Honoring our Volunteers

Reading Buddies volunteers at Atlantic Highlands Elementary School

Happy National Volunteer Month! What a great time to reach out and say THANK YOU to everyone who takes the time to volunteer, especially to the nearly 200 dedicated individuals who serve with our Retired and Senior Volunteer Program (RSVP).  As the Director of Volunteer Services here at Family & Children’s Service (FCS), I am privileged to partner with our RSVP volunteers to deliver programs and services that have a lasting impact in our community. Established in 1971, RSVP is one of three federally-funded Senior Corps programs administered by the Corporation for National and Community Service (CNCS) that leverage the skills and experience of individuals 55 and older to meet the critical needs of the community.  FCS is the designated RSVP provider for Monmouth County, and as such, engages nearly 200 volunteers in a variety of agency-led community-based programs. These include: Reading Buddies, an in-school reading program designed to promote early childhood literacy; Healthy Buddies, a school-based curriculum aimed at developing healthy eating habits in at-risk student populations and the State Health Insurance Assistance Program (SHIP), a program which counsels eligible Medicare recipients about their enrollment options.  Our RSVP volunteers’ contributions of time, talent and resources enable us to fulfill  Put simply, we couldn’t do it without them.

Volunteers with FCS Healthy Buddies

Volunteering has many benefits. It’s good for the economy. According to a recent report by the CNCS, more than 21 million older adults – nearly a quarter of those 55 and older – contributed more than 3.3 billion hours of service in their communities. Based on the Independent Sector’s estimate of the average value of a volunteer hour, the yearly economic benefit of this service to the nation is valued at nearly $184 billion.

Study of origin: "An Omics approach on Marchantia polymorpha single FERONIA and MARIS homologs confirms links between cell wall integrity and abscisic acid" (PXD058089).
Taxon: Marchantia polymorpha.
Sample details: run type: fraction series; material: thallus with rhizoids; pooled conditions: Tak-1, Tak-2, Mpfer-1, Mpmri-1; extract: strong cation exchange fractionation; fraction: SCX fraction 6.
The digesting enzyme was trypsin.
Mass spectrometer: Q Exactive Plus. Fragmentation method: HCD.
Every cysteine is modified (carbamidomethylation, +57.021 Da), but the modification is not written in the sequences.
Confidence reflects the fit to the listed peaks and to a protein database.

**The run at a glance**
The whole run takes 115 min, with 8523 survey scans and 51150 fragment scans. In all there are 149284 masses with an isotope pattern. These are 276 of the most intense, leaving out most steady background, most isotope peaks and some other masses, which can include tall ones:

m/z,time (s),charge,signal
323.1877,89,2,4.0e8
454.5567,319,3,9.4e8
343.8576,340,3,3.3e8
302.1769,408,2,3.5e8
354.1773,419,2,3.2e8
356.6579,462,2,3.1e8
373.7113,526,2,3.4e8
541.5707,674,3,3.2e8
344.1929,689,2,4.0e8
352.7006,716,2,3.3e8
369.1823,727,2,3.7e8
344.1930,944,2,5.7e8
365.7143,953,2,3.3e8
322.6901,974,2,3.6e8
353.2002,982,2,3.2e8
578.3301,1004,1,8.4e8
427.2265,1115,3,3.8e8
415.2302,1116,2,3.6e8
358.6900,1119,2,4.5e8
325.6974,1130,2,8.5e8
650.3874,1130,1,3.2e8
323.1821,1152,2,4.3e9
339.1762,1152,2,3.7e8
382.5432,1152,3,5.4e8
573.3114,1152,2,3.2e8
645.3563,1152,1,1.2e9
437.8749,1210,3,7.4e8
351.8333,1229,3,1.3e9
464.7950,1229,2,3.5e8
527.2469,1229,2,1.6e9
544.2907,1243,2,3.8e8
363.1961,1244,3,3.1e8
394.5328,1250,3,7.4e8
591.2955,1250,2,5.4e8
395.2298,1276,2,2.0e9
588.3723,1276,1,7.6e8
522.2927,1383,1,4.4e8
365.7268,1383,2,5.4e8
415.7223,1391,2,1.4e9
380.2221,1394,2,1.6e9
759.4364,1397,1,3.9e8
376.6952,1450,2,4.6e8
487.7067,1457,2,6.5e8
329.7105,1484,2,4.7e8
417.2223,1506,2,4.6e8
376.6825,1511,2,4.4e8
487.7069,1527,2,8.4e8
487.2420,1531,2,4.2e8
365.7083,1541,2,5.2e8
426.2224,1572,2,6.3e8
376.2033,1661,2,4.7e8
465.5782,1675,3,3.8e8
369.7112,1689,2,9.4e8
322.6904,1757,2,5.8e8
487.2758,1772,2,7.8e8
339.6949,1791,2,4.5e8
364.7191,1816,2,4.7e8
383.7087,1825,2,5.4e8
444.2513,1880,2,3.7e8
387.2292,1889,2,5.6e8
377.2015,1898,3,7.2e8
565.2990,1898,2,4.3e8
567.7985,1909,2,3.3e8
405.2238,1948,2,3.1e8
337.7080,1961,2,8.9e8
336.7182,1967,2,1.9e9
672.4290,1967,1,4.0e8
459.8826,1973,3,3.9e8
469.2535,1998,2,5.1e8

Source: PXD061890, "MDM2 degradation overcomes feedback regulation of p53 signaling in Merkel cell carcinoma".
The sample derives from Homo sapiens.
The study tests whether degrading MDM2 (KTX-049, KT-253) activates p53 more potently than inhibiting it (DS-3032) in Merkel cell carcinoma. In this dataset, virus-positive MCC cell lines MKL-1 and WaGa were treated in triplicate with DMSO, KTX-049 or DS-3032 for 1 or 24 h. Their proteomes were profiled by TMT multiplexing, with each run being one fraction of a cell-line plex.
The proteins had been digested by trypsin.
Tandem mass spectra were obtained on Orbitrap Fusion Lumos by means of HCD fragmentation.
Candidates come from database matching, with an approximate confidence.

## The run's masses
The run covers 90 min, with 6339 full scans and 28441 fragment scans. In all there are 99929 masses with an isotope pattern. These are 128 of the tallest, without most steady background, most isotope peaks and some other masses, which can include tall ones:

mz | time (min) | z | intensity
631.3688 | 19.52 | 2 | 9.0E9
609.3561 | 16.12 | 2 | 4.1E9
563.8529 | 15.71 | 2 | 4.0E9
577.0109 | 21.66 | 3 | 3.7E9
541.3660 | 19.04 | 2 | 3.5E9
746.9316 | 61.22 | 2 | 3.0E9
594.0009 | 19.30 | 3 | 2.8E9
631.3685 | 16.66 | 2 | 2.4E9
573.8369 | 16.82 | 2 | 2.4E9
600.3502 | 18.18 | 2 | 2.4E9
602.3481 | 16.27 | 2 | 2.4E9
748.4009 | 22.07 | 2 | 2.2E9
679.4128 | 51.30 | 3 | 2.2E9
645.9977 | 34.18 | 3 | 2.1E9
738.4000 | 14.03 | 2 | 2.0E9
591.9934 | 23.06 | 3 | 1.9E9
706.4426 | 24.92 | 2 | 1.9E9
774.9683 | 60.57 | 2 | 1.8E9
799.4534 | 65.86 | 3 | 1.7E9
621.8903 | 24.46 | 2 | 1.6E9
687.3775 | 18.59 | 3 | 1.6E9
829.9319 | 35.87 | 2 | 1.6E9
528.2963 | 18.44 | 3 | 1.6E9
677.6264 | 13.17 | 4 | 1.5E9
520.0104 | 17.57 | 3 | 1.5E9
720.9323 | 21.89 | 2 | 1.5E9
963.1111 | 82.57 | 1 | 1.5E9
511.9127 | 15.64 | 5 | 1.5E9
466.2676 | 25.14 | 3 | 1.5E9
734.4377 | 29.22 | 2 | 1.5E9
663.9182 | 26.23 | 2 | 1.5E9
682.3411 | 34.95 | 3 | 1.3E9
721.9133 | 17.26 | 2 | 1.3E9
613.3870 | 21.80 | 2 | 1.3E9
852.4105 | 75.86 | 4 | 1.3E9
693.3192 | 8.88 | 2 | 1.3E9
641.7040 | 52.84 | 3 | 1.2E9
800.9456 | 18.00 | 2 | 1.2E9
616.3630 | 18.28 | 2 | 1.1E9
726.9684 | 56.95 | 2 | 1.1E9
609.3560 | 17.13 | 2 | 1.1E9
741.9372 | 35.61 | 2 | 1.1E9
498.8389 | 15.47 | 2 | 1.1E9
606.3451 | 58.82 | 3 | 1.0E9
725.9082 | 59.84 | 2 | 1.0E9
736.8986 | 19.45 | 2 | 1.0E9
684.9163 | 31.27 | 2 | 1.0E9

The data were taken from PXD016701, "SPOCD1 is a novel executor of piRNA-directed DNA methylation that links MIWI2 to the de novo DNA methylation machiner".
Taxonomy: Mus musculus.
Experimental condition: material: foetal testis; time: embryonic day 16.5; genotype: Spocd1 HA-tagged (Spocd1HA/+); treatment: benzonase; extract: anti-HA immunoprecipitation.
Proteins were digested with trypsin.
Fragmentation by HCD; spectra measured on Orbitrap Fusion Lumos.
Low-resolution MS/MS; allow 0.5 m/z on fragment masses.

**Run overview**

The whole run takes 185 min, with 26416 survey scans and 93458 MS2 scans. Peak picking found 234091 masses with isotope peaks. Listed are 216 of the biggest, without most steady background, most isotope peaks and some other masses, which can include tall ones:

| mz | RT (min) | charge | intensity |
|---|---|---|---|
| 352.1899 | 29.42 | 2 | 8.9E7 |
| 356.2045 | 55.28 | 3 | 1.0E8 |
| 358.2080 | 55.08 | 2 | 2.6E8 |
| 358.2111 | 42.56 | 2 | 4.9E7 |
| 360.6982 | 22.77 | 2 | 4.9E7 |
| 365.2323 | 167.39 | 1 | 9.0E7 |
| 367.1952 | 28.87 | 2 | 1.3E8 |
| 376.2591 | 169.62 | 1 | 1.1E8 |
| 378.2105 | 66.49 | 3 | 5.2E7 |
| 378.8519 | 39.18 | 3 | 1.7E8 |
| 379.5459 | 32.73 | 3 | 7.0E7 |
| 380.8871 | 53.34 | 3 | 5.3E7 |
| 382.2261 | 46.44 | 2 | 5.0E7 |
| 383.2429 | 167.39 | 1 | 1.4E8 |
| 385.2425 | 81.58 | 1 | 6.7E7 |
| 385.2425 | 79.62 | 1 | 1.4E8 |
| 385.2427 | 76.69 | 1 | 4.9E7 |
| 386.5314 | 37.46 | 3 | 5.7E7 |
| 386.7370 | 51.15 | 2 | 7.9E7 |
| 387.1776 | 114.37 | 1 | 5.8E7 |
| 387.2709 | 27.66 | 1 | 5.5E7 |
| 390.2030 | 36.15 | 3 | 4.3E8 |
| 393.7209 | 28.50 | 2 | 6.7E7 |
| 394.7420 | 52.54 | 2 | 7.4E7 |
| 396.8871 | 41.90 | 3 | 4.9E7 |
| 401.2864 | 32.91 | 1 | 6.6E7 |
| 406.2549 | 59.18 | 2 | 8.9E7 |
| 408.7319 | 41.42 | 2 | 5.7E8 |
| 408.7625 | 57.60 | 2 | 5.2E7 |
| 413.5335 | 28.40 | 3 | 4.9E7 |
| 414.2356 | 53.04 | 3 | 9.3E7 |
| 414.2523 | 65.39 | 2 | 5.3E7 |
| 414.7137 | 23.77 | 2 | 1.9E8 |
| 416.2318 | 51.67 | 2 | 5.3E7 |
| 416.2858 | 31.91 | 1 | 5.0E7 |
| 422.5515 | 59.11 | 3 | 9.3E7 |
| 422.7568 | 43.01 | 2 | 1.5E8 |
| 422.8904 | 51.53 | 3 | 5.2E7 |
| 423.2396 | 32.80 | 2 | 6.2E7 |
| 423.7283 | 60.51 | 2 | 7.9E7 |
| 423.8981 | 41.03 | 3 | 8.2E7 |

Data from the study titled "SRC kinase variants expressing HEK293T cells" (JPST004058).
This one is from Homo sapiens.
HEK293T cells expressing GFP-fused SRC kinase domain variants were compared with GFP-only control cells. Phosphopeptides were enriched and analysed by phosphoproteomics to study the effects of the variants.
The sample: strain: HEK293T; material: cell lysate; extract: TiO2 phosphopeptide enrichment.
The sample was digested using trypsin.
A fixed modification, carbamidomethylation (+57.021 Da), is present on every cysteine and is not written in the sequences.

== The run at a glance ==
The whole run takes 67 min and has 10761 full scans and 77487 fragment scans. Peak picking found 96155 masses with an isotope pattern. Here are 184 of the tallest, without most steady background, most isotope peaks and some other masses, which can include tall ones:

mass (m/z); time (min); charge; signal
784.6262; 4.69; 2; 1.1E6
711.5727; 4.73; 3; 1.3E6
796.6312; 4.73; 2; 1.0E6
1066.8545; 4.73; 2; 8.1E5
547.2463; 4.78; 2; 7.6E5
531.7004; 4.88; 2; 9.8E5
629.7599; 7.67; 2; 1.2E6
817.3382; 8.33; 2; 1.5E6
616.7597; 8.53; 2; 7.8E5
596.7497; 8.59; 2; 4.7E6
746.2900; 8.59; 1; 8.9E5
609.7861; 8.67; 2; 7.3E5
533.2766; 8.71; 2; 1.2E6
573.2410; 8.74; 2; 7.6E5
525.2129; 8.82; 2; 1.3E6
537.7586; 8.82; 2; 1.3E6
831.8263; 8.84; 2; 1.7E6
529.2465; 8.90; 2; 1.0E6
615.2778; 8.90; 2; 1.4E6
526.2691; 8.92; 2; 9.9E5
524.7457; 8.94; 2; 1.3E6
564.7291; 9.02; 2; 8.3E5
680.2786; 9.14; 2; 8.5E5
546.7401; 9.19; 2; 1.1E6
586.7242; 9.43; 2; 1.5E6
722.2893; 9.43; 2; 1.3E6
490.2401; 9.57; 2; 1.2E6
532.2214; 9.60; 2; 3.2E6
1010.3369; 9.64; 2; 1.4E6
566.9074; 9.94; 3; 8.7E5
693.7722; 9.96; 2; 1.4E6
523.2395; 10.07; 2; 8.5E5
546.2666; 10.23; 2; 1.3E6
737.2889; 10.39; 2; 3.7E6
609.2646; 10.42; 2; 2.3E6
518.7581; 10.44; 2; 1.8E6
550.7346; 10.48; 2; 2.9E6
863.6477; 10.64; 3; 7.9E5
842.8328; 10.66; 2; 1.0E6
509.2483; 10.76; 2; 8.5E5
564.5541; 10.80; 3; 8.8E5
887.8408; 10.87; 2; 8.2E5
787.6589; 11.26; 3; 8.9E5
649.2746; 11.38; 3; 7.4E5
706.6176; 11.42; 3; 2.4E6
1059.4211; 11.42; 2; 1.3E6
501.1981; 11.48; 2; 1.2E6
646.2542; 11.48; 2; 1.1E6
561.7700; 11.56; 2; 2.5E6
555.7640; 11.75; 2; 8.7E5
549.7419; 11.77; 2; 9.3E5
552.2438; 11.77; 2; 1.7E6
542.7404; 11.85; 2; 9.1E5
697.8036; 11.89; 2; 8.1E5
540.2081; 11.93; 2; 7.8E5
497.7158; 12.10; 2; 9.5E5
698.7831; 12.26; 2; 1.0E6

Volunteering is also good for your health! A growing body of research points to mental and physical health benefits associated with volunteering, including lower mortality rates, increased strength and energy, decreased rates of depression, and fewer physical limitations. We see it within our own agency. Many of our RSVP volunteers are 80-years-old or older. Our oldest RSVP volunteer, Harry Scher, is 96 and still drives himself to the library once a week to counsel people through our SHIP program. Four of our Reading Buddies volunteers have been volunteering together at the same school for 17 years. The friendships the formed are invaluable. They even have lunch together during the summer months when school is closed.

Seniors have been making a powerful impact in our communities for decades, and their service is more important than ever. With nearly one in every five Americans projected to be age 60 or older by 2030, we need to engage seniors in volunteer service to meet critical community needs. If you are interested in volunteer service, contact our office today, or sign up to volunteer online. And to our RSVP volunteers who help make our community a better place for all of us to live, we say, Thank You!

Samantha White is Director of Volunteer Services at FCS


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